one year of chaos to ultimately achieve his goal. Supposedly
(although unconfirmed), the film was almost scrapped by
his studio, UFA, because of the tremendous budget, even
though it is still uncertain on how much the movie really
cost. After the film was finished, Lang's final version
was a little over 200 minutes--much longer than any film
of that time--and the studio re-cut the movie at his objection.
Alas, the cuts on the film were evident in 1927, because
the story had been fragmented and detached. Years later,
lost footage that was restored was incorporated into countless
'updated' versions, including one that was released to theaters
in the early 1980s that features a score of rock music,
rather than traditional classical. Although this particular
version is longer (about 150 minutes) and more favorable,
the music distracts from the images, and the attempt to
bring a colorish tint to the picture miserably fails.
movie stars a cast of (at the time) recognizable German
stars. At the center of these characters is Freder, son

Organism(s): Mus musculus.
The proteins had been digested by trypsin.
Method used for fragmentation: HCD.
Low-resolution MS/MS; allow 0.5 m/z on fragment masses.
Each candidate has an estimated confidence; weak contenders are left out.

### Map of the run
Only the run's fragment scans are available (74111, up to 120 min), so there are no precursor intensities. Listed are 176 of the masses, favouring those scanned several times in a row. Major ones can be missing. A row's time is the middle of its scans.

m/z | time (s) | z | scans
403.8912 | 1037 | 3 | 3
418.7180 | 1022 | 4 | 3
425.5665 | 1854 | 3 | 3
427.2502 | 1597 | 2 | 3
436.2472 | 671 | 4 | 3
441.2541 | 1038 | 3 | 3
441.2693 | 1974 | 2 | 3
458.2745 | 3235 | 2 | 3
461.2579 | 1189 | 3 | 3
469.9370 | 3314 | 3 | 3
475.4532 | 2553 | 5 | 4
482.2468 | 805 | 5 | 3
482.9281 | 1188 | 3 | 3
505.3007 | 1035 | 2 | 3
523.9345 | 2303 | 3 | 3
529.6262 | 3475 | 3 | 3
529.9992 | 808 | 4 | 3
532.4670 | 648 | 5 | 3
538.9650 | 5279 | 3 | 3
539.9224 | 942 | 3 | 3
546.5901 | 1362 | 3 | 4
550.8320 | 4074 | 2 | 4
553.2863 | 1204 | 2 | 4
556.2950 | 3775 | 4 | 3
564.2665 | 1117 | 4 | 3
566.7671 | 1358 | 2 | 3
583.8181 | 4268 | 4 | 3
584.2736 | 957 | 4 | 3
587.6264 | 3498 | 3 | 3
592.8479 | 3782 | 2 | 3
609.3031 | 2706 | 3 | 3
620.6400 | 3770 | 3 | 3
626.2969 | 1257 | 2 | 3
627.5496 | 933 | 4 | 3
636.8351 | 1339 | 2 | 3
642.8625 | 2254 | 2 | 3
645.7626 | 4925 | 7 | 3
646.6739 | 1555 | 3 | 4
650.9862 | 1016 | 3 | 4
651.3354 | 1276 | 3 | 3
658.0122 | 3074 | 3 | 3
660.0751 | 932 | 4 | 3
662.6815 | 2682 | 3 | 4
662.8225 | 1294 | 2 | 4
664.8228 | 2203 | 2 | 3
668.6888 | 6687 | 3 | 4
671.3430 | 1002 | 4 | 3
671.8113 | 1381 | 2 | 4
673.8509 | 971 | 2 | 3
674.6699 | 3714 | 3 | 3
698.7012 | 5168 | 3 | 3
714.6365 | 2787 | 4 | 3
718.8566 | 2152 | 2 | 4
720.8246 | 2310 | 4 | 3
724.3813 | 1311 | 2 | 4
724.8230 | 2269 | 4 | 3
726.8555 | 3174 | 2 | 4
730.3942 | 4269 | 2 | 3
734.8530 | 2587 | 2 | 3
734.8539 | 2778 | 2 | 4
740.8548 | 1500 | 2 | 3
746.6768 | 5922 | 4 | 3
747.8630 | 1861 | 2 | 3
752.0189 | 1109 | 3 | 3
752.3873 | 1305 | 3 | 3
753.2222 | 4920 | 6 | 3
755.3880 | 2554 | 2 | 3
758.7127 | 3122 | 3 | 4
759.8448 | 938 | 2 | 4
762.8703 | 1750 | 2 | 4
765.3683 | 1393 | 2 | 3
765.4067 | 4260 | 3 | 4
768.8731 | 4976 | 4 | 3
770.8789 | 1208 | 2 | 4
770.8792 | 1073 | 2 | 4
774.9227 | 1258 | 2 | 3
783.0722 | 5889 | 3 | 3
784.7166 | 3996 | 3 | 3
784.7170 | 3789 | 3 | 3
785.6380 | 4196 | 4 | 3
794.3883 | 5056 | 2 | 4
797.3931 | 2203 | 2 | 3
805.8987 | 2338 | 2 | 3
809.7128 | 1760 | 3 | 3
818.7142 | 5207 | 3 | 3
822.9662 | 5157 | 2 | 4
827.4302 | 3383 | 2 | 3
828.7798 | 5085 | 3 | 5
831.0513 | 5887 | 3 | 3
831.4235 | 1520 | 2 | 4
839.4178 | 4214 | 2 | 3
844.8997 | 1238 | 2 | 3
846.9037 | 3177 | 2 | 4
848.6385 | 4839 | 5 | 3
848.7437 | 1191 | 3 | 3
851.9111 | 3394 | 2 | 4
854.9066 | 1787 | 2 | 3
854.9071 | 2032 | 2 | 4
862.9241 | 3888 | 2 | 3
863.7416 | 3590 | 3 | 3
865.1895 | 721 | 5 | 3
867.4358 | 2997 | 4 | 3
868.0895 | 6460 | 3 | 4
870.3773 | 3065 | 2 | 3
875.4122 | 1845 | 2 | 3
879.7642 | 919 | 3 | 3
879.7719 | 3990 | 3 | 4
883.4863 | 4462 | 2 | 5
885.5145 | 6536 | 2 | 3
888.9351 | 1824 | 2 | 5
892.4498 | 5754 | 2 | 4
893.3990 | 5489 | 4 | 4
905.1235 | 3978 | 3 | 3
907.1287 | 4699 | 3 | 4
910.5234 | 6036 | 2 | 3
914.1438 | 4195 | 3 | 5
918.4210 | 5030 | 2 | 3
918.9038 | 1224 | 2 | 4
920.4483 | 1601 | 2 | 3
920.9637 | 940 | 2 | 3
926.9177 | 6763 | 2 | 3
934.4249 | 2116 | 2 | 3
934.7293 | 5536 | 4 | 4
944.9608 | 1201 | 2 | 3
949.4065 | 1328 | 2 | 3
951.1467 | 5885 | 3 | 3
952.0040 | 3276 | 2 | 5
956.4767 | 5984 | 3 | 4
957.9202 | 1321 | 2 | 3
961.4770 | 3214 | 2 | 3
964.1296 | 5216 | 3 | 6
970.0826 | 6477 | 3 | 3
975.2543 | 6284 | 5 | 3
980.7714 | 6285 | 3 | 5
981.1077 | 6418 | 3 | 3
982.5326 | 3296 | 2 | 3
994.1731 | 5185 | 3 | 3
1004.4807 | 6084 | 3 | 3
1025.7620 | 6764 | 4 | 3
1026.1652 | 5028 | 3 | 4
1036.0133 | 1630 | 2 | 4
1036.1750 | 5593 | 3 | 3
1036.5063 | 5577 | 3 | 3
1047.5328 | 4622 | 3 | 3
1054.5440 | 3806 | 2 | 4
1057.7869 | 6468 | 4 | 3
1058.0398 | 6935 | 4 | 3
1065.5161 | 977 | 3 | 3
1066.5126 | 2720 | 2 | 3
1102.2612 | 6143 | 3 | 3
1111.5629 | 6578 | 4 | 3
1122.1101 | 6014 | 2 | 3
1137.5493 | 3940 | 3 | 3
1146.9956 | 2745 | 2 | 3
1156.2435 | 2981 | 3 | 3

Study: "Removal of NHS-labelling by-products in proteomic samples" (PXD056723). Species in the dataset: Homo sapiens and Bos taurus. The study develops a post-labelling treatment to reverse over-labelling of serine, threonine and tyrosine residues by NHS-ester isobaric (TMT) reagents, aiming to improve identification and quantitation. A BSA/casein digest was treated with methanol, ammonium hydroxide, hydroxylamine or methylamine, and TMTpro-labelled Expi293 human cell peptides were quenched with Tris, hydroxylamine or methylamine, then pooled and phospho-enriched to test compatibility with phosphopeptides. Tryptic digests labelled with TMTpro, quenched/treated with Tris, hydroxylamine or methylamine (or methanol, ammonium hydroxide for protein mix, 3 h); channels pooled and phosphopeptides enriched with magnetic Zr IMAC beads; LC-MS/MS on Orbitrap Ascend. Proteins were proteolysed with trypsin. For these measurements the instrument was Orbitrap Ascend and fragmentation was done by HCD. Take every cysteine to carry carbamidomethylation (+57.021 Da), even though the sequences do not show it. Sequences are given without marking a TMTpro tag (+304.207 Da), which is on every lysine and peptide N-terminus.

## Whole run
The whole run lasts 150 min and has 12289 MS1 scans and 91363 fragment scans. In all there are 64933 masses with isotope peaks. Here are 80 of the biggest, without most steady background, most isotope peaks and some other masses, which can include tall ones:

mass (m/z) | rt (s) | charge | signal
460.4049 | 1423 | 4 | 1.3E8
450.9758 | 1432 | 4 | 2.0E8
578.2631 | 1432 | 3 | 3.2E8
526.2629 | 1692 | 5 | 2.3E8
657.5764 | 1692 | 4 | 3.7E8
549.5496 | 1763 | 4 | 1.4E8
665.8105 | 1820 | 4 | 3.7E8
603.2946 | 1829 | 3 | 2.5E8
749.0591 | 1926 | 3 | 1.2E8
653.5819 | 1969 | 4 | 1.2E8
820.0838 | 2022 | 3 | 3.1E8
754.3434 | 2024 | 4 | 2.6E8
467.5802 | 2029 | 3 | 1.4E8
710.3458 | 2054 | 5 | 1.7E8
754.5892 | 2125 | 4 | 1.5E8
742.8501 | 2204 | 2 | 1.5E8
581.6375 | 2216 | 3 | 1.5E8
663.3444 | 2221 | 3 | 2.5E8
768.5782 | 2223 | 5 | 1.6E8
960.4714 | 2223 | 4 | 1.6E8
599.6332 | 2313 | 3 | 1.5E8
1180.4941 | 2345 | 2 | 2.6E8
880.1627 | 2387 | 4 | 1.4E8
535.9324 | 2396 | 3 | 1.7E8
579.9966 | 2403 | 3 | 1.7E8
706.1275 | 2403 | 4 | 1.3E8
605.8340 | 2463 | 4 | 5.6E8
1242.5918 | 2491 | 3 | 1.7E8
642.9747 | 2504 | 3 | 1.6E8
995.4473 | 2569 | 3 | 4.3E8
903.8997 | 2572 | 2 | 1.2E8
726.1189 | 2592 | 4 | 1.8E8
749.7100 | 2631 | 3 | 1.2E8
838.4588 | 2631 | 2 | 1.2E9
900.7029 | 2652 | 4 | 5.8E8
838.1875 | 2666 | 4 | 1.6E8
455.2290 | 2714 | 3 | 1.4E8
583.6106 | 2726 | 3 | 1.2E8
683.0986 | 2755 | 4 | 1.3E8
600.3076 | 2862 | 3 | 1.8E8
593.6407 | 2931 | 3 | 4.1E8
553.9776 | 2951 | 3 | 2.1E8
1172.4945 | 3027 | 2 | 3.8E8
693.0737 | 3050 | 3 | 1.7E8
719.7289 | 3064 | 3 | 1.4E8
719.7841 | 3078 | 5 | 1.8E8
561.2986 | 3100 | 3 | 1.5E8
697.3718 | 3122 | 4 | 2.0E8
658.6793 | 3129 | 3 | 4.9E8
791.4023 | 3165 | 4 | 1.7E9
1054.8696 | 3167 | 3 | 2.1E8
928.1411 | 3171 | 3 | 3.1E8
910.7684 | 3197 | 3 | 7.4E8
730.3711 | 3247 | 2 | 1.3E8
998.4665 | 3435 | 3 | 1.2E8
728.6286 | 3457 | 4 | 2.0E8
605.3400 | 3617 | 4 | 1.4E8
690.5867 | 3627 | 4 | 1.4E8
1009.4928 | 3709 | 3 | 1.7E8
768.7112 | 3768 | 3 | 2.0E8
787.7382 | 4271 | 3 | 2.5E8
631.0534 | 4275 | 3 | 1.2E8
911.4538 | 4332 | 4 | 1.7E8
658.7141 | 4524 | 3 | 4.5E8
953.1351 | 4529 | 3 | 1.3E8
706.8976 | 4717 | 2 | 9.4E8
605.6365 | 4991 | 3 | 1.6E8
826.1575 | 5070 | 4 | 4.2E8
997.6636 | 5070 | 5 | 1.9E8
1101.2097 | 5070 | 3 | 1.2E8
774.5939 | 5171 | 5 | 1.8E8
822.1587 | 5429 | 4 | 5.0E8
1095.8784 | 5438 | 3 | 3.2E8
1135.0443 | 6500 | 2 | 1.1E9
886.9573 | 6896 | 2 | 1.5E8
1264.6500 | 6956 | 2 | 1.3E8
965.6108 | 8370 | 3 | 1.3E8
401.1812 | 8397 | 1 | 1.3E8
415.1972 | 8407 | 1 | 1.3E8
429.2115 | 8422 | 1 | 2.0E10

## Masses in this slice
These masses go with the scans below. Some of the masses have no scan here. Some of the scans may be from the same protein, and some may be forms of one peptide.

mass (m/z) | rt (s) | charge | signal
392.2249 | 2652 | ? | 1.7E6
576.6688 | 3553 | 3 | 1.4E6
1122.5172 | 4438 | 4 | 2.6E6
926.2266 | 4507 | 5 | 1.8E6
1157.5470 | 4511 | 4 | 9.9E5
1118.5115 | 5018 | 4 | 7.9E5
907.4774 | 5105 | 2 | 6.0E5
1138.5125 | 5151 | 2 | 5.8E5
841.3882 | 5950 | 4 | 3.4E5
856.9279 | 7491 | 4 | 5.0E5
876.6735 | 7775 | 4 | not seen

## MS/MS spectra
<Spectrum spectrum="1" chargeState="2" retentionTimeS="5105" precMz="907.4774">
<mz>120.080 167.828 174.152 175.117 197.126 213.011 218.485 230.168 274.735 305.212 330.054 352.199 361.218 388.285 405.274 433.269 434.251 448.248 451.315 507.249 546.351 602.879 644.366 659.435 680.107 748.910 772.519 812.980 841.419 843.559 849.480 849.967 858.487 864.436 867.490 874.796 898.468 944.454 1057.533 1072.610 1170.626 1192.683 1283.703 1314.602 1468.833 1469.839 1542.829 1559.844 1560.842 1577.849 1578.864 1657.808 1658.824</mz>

of the Metropolis ruler. When the movie opens, we see him
frolicking in a "garden of pleasure," enjoying his life
and appearing normal. It isn't until Maria, a beautiful
woman from underneath the city, comes onto the surface with
the children of the workers that Freder becomes curious
about what goes on underground. Being asked why he made
the decision to go underneath, he announces, "I wanted to
know what my brothers look like." As a result of curiosity
and concern, Freder enters this subterranean city.
inquisition takes him through various situations, at first
with a machine explosion (in which workers are killed, taken
off the shift, and replaced without any response), later
in a cave (where he meets Maria and learns that she is telling
the workers that their "mediator" will come someday), and
finally at the lab of the mad scientist Rotwang (who plans
to replace Maria with a robot, influencing the workers to
destroy all the machines.) Freder sees all of these events
through the eyes of a confused child, so to speak. He does
not understand why these workers are "tortured" with 10-hour
shifts, nor does he understand why his father can be so
cold and cruel to these people, especially when he doesn't
even know them. It isn't until the workers destroy the machines
and flood their city (almost killing their children) that
Maria and Freder are able to bridge the gap between the
hand and the mind. As said in one of the last dialogue panels,
"There can be no understanding between the hands and the
brain unless the heart acts as mediator."